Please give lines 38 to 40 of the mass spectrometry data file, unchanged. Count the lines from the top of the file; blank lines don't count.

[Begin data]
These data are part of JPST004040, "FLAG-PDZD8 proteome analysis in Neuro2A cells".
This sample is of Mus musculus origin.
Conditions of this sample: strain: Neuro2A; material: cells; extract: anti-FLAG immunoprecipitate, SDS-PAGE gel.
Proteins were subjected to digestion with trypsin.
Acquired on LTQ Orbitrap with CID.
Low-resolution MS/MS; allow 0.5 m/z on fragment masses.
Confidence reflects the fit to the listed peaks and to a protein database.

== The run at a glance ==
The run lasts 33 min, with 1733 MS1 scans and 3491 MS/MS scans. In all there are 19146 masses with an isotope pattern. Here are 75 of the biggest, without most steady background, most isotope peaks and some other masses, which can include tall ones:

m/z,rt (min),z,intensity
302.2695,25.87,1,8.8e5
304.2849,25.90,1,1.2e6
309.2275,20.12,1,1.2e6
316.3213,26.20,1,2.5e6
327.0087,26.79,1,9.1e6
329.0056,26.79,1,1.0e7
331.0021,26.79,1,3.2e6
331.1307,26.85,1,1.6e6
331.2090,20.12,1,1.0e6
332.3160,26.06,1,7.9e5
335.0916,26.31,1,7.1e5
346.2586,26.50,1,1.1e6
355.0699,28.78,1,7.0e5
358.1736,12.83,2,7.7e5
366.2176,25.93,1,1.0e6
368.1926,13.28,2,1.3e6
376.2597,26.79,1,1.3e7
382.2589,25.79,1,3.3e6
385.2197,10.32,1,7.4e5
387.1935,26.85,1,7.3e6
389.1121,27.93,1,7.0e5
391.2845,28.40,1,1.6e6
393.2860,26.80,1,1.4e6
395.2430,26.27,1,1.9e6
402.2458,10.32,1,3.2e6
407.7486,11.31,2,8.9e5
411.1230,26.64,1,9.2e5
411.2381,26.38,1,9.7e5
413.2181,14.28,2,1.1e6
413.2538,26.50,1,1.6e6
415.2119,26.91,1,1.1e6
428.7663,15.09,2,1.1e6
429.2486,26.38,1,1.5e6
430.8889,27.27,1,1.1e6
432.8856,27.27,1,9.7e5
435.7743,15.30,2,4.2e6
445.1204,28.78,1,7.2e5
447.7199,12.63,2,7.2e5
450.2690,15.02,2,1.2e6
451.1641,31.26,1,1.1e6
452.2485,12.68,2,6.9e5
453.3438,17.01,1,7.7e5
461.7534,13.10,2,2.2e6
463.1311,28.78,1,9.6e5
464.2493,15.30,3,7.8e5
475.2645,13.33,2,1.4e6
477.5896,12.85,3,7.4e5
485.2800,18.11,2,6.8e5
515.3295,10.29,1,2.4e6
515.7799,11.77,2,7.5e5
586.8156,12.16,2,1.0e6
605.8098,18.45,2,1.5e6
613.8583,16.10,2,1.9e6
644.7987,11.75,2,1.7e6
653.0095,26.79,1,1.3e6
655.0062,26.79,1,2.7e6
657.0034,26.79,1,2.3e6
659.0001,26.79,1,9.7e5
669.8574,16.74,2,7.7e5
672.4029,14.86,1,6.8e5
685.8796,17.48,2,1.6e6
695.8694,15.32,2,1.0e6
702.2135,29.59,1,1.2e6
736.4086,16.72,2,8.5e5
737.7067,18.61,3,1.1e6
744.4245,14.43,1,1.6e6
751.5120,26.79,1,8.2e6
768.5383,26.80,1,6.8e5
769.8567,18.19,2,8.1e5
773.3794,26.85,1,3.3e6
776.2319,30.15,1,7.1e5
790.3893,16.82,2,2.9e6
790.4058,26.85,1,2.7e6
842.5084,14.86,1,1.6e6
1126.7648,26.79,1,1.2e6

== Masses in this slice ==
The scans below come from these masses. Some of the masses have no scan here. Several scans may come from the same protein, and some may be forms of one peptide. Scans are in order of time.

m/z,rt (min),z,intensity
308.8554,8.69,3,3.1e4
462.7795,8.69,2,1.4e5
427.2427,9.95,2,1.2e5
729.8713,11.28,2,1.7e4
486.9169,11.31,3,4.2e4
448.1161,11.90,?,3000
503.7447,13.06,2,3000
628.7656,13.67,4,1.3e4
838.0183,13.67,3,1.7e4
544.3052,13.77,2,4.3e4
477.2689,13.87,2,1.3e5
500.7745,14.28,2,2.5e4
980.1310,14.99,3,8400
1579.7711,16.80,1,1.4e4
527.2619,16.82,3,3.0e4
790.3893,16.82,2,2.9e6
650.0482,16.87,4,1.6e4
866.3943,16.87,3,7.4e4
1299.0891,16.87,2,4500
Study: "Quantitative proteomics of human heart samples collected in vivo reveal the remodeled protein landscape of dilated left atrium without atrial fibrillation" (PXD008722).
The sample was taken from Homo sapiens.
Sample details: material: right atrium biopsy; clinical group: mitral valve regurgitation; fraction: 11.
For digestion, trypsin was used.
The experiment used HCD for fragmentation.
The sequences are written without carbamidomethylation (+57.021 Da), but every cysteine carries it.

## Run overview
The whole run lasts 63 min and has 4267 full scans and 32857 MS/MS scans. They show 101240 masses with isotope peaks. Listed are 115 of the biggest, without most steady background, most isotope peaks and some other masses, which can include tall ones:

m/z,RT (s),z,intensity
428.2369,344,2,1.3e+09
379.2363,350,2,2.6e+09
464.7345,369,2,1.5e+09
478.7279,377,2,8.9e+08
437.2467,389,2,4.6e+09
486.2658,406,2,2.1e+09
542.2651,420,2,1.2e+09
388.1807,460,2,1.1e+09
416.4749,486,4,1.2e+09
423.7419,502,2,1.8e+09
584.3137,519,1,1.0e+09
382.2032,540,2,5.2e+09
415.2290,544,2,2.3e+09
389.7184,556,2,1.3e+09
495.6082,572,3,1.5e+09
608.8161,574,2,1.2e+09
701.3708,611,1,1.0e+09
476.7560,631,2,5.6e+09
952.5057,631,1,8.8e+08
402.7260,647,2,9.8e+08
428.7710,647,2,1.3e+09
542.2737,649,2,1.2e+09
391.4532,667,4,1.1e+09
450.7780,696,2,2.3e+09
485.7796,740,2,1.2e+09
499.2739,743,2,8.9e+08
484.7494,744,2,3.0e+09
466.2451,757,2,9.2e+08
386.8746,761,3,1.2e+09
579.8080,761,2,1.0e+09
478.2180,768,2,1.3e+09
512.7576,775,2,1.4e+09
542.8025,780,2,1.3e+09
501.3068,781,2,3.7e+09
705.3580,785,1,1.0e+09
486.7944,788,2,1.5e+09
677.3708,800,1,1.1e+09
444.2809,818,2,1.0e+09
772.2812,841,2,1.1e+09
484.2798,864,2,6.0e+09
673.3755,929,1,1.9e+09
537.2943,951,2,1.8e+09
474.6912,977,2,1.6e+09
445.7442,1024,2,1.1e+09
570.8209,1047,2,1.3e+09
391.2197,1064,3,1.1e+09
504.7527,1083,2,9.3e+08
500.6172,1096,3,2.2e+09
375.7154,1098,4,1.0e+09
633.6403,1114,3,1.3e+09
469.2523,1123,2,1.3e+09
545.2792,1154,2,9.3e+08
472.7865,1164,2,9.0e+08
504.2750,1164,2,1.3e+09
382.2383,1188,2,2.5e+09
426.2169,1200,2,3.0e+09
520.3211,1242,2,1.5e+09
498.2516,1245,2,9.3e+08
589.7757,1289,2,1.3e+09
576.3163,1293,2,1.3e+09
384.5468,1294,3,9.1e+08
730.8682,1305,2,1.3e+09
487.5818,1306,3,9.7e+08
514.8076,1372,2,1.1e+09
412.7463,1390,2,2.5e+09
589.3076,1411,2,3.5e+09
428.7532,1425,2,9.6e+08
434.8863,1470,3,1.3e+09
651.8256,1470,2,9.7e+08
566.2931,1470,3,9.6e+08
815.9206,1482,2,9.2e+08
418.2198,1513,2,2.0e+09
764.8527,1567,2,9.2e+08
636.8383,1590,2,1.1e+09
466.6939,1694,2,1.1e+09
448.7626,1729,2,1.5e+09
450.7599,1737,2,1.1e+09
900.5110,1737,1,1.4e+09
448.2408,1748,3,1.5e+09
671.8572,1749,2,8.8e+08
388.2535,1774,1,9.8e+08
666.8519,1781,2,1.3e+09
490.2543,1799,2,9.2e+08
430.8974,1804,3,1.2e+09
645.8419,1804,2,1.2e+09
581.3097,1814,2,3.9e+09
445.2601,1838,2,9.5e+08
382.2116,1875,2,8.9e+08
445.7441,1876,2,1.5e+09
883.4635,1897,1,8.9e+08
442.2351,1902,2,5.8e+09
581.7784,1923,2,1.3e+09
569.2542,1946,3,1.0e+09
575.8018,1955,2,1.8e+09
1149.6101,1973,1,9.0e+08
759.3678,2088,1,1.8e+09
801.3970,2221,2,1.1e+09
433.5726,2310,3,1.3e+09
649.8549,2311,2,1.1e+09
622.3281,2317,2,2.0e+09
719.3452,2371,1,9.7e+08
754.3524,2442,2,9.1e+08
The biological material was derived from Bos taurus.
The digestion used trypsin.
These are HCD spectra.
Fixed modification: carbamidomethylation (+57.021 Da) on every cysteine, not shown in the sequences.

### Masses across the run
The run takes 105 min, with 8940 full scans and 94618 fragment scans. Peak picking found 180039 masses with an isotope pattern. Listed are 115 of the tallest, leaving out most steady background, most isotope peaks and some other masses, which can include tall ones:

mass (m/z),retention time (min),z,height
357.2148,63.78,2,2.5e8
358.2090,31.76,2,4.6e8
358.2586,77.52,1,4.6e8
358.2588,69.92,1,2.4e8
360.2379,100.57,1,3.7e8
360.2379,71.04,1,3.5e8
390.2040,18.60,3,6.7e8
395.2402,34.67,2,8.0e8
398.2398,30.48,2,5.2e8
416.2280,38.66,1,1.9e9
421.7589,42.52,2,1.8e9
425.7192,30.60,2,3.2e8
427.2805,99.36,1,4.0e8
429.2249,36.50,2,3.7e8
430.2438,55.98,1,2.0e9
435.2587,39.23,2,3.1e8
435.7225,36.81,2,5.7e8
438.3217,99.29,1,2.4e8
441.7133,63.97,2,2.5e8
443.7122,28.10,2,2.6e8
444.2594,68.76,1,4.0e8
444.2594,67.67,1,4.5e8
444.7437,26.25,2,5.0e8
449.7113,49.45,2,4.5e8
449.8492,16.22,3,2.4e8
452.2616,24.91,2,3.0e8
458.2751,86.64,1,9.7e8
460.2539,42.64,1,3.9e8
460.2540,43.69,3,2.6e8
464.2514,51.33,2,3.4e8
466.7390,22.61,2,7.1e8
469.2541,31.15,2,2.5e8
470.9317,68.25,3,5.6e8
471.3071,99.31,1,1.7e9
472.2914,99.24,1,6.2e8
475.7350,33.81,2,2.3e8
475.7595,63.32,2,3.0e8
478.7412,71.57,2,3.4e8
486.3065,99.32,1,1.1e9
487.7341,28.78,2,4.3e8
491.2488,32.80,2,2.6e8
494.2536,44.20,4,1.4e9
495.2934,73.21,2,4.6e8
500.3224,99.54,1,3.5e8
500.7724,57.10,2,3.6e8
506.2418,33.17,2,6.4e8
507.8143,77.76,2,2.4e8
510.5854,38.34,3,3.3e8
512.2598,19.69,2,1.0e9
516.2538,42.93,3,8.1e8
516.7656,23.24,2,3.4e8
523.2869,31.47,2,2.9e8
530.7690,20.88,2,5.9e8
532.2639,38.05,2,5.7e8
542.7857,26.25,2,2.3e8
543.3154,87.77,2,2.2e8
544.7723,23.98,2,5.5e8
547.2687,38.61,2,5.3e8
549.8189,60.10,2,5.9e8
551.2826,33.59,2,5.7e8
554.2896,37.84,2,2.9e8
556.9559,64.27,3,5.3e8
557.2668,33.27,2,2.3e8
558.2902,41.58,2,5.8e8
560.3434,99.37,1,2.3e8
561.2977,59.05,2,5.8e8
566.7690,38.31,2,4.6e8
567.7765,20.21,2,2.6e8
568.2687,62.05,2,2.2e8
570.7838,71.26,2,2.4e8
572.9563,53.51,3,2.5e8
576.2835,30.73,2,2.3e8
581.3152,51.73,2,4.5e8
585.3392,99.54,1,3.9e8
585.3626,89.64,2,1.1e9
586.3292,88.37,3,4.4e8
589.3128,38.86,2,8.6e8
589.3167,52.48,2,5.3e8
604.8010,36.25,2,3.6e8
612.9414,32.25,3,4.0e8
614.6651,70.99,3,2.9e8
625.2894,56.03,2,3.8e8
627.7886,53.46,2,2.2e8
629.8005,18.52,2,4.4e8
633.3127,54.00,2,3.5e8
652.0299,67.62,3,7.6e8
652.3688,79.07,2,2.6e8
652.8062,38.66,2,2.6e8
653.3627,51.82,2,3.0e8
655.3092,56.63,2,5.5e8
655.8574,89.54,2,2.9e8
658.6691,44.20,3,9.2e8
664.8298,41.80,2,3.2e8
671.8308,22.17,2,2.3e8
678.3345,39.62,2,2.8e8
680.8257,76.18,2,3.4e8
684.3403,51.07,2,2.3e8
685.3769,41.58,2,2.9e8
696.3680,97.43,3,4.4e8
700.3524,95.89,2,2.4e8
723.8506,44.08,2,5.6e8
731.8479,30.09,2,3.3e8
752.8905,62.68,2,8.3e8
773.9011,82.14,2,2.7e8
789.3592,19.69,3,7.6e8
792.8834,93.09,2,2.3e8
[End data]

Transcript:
411.2381,26.38,1,9.7e5
413.2181,14.28,2,1.1e6
413.2538,26.50,1,1.6e6